Many Christians were surprised by the fact that Robert Jeffress is a rather outspoken opponent to religious exemptions for the COVID vaccine. However, were there not ample warning signs that pointed to this by his behavior in 2020 and prior. In continuing our series on exploring Branch Covidianism in the church, Evangelical Dark Web is touching up on one of the most politically influential pastor, Robert Jeffress, peddling the same or similar message as the world.
Robert Jeffress is best known or famous to this day in large part because of his involvement in the Moral Majority political movement which cemented Evangelicals as a formidable voting block in the country, as well as assembled a pro-life coalition. Robert Jeffress also has strong connections with Donald Trump as a religious advisor.
In 2020, Robert Jeffress would lock his church down at the government’s behest, contrary to Scripture. FBC Dallas would also accept between $2-5 million in PPP loans, a forgivable loan program created to alleviate the lockdowns.
And in April of 2021, Robert Jeffress touts the vaccine as the cure to the pandemic, in an interview with Redeeming Babylon, a YouTube ministry devoted to preaching Branch Covidianism. Note: the fact that he was on this channel is a red flag. He tells Curtis Chang that he was so excited to get the vaccines and Donald Trump called him while he was on his way. He then goes on to suggest that his vaccination status helps other people and therefore cites Philippians 2:4 as his operative verse on the issue.
The problem with using this verse is that all of Jeffress’s assumptions about the vaccine were incorrect. What’s even worse is that it was obviously foreseeable that this vaccine would work as well as a flu shot, at the time Jeffress made those comments. However, since then the COVID vaccine has proven to be neither safe nor effective.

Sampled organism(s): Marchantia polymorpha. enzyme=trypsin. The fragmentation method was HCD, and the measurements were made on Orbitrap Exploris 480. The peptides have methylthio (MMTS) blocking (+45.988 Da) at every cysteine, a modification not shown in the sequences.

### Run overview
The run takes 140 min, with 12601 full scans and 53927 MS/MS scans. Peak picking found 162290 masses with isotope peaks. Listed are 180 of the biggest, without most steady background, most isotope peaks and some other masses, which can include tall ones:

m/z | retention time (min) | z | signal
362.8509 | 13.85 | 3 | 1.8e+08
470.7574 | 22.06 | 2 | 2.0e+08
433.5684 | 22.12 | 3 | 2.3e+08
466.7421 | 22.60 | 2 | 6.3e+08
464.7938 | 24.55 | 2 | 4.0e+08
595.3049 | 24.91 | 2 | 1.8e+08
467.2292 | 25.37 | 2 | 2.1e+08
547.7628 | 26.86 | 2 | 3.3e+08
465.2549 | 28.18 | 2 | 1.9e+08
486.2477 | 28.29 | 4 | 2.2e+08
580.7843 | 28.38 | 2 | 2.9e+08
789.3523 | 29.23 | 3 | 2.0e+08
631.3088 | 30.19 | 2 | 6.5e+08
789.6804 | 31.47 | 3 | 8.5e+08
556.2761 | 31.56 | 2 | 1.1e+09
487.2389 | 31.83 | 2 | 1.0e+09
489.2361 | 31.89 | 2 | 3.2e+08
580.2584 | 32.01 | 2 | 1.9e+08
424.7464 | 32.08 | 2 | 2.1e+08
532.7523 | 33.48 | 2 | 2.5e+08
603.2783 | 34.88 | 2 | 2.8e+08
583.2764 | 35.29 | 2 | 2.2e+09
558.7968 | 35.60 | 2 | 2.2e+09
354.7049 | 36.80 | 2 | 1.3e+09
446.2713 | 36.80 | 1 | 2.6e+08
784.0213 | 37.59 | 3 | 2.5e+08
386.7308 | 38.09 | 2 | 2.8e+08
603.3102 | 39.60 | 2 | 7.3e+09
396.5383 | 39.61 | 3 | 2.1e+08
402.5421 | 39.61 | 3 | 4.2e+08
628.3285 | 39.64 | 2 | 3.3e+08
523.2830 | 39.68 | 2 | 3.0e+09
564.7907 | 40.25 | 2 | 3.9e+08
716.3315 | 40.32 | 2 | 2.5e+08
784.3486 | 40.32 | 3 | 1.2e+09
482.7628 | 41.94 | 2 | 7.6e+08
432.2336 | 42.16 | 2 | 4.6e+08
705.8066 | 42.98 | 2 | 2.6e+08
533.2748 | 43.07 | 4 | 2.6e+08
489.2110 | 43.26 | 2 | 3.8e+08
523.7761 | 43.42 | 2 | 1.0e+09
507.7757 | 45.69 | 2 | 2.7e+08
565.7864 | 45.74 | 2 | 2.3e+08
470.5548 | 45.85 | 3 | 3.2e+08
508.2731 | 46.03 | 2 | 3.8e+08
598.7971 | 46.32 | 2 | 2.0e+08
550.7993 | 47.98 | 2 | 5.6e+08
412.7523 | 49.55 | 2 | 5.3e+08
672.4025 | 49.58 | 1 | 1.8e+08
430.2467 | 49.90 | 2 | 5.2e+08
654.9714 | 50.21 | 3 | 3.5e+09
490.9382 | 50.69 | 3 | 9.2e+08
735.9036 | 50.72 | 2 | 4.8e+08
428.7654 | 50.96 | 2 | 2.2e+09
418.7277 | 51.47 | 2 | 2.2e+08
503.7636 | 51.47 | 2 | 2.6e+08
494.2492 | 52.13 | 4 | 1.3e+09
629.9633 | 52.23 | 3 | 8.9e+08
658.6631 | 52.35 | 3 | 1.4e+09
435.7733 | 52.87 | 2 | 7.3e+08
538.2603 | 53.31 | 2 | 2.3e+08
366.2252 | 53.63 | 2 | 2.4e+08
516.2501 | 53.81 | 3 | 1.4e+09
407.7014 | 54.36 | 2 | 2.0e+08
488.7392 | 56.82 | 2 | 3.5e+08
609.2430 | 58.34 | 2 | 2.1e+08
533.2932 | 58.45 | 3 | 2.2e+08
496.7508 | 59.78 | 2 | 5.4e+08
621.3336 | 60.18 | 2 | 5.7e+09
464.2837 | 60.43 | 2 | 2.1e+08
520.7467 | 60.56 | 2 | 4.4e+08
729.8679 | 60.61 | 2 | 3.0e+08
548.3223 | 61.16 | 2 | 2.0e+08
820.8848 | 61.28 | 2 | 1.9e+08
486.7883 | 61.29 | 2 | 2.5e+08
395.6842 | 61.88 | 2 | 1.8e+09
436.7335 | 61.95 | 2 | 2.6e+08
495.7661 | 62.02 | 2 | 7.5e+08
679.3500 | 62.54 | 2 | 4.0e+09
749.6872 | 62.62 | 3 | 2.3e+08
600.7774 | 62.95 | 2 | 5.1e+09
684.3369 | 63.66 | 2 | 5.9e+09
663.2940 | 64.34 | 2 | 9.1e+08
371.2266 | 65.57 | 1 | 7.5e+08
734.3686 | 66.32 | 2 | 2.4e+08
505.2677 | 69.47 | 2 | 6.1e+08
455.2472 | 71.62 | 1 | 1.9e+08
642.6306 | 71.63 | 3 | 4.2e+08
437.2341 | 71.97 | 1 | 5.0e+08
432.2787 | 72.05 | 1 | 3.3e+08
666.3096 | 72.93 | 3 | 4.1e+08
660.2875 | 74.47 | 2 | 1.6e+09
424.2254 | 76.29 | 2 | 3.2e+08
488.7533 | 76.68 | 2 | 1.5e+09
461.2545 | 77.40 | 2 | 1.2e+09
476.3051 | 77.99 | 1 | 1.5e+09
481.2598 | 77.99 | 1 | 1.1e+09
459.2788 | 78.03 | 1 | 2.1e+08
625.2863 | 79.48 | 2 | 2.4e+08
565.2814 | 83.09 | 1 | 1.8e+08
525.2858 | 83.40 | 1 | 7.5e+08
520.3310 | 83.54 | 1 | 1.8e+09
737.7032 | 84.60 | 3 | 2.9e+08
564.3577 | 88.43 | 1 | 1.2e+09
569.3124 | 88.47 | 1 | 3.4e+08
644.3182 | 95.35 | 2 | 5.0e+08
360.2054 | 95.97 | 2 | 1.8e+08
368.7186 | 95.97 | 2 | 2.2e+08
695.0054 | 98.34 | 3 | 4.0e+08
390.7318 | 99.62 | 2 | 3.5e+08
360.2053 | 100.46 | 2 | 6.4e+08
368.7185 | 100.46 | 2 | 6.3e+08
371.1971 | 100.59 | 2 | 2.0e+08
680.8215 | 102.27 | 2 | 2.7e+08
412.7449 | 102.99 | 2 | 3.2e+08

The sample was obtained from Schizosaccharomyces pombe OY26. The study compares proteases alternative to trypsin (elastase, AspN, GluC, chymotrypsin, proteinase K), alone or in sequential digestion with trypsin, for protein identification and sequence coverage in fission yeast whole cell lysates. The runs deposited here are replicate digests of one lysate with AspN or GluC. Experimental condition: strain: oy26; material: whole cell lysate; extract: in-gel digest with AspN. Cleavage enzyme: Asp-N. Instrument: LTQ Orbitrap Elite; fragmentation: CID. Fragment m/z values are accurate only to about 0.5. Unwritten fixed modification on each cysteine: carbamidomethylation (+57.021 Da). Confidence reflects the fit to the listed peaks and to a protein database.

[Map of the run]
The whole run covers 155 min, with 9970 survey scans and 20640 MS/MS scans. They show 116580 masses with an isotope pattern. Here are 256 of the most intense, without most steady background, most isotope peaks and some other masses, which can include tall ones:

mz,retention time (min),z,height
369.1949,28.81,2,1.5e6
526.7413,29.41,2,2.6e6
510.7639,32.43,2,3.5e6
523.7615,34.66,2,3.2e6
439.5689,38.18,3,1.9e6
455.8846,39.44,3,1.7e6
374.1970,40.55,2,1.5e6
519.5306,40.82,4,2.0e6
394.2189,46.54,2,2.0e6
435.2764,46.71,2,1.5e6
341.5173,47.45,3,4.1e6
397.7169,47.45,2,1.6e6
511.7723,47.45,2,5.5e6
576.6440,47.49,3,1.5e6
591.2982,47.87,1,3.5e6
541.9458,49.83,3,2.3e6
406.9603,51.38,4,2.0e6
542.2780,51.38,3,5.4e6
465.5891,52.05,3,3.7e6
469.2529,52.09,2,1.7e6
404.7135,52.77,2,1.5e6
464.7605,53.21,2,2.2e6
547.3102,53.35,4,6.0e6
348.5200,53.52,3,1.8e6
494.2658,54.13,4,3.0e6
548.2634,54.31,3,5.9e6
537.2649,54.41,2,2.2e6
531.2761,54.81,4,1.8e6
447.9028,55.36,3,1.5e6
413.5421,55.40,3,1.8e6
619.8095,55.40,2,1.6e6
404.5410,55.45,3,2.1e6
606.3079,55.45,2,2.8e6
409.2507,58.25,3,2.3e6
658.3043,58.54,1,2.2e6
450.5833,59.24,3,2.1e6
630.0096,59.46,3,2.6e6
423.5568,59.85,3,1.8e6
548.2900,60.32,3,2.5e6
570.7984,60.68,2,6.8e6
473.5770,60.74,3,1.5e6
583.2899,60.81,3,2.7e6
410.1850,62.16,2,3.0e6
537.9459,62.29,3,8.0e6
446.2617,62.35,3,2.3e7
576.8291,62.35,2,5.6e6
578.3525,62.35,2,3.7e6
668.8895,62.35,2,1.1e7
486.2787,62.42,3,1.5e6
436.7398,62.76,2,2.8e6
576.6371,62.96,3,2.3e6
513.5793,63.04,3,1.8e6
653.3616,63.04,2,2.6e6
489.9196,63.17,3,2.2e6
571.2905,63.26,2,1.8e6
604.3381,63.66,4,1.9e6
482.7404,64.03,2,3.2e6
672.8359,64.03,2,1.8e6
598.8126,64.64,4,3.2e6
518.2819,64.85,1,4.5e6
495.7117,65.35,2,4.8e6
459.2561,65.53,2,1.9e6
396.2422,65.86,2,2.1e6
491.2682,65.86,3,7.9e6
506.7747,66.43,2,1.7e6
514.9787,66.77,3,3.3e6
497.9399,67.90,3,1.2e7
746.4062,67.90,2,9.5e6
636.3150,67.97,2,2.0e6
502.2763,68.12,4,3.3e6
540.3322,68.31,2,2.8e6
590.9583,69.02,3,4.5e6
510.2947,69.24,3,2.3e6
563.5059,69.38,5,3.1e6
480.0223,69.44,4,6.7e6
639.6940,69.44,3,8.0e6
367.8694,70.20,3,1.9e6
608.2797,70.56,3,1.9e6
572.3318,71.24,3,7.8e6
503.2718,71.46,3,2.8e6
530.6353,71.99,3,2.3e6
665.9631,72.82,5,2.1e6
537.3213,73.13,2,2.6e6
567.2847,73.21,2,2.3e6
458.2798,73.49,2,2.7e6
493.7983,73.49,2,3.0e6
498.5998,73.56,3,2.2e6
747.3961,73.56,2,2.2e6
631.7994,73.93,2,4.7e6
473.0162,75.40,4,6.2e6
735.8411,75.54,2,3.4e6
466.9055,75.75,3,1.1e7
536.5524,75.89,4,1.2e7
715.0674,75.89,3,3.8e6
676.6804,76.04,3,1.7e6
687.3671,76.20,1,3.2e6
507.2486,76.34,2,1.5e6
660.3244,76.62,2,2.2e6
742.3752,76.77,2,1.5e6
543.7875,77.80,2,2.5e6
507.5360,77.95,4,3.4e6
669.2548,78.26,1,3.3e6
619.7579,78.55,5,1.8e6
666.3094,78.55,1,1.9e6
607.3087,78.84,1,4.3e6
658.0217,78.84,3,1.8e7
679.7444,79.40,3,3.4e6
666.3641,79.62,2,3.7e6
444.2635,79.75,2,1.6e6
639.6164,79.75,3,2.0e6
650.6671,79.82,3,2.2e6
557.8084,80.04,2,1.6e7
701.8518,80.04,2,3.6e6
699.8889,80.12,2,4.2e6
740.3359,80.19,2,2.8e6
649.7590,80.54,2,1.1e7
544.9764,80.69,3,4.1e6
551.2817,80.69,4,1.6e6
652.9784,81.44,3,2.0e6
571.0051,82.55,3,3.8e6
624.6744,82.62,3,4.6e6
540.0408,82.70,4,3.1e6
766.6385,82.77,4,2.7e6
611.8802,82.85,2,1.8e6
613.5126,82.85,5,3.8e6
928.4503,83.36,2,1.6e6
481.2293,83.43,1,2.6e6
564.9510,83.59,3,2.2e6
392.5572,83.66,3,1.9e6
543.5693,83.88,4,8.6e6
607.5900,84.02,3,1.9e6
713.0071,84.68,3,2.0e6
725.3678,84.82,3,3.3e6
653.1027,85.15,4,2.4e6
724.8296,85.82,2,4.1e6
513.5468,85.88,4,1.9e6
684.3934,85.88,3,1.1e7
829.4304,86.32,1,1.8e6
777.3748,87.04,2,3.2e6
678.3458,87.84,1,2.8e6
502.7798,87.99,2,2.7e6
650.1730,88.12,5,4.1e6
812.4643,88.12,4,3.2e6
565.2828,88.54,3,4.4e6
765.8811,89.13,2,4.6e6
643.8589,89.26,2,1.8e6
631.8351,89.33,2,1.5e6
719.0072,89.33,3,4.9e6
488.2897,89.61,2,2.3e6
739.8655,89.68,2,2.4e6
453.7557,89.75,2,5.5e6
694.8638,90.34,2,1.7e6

Yet none of this has stopped Robert Jeffress from opposing religious exemptions from the vaccine. He told the pagan Associated Press, “There is no credible religious argument against the vaccines” and made clear that his church was not encouraging nor offering religious exemptions from vaccine mandates. This is friendly fire on many believers in his congregation or otherwise indirectly influenced by his platform.
Robert Jeffress is not widely believed or accused of being woke. In contrast, he’s widely known for being an ardent Trump supporter. This makes his behavior less expected than that of someone like Tim Keller, Rick Warren, or JD Greear, due to their varying degrees of theological liberalism. However, his outspoken, often sycophantic, support of Donald Trump along with his acceptance of government money via PPP loans provides all the necessary ingredients for Branch Covidianism.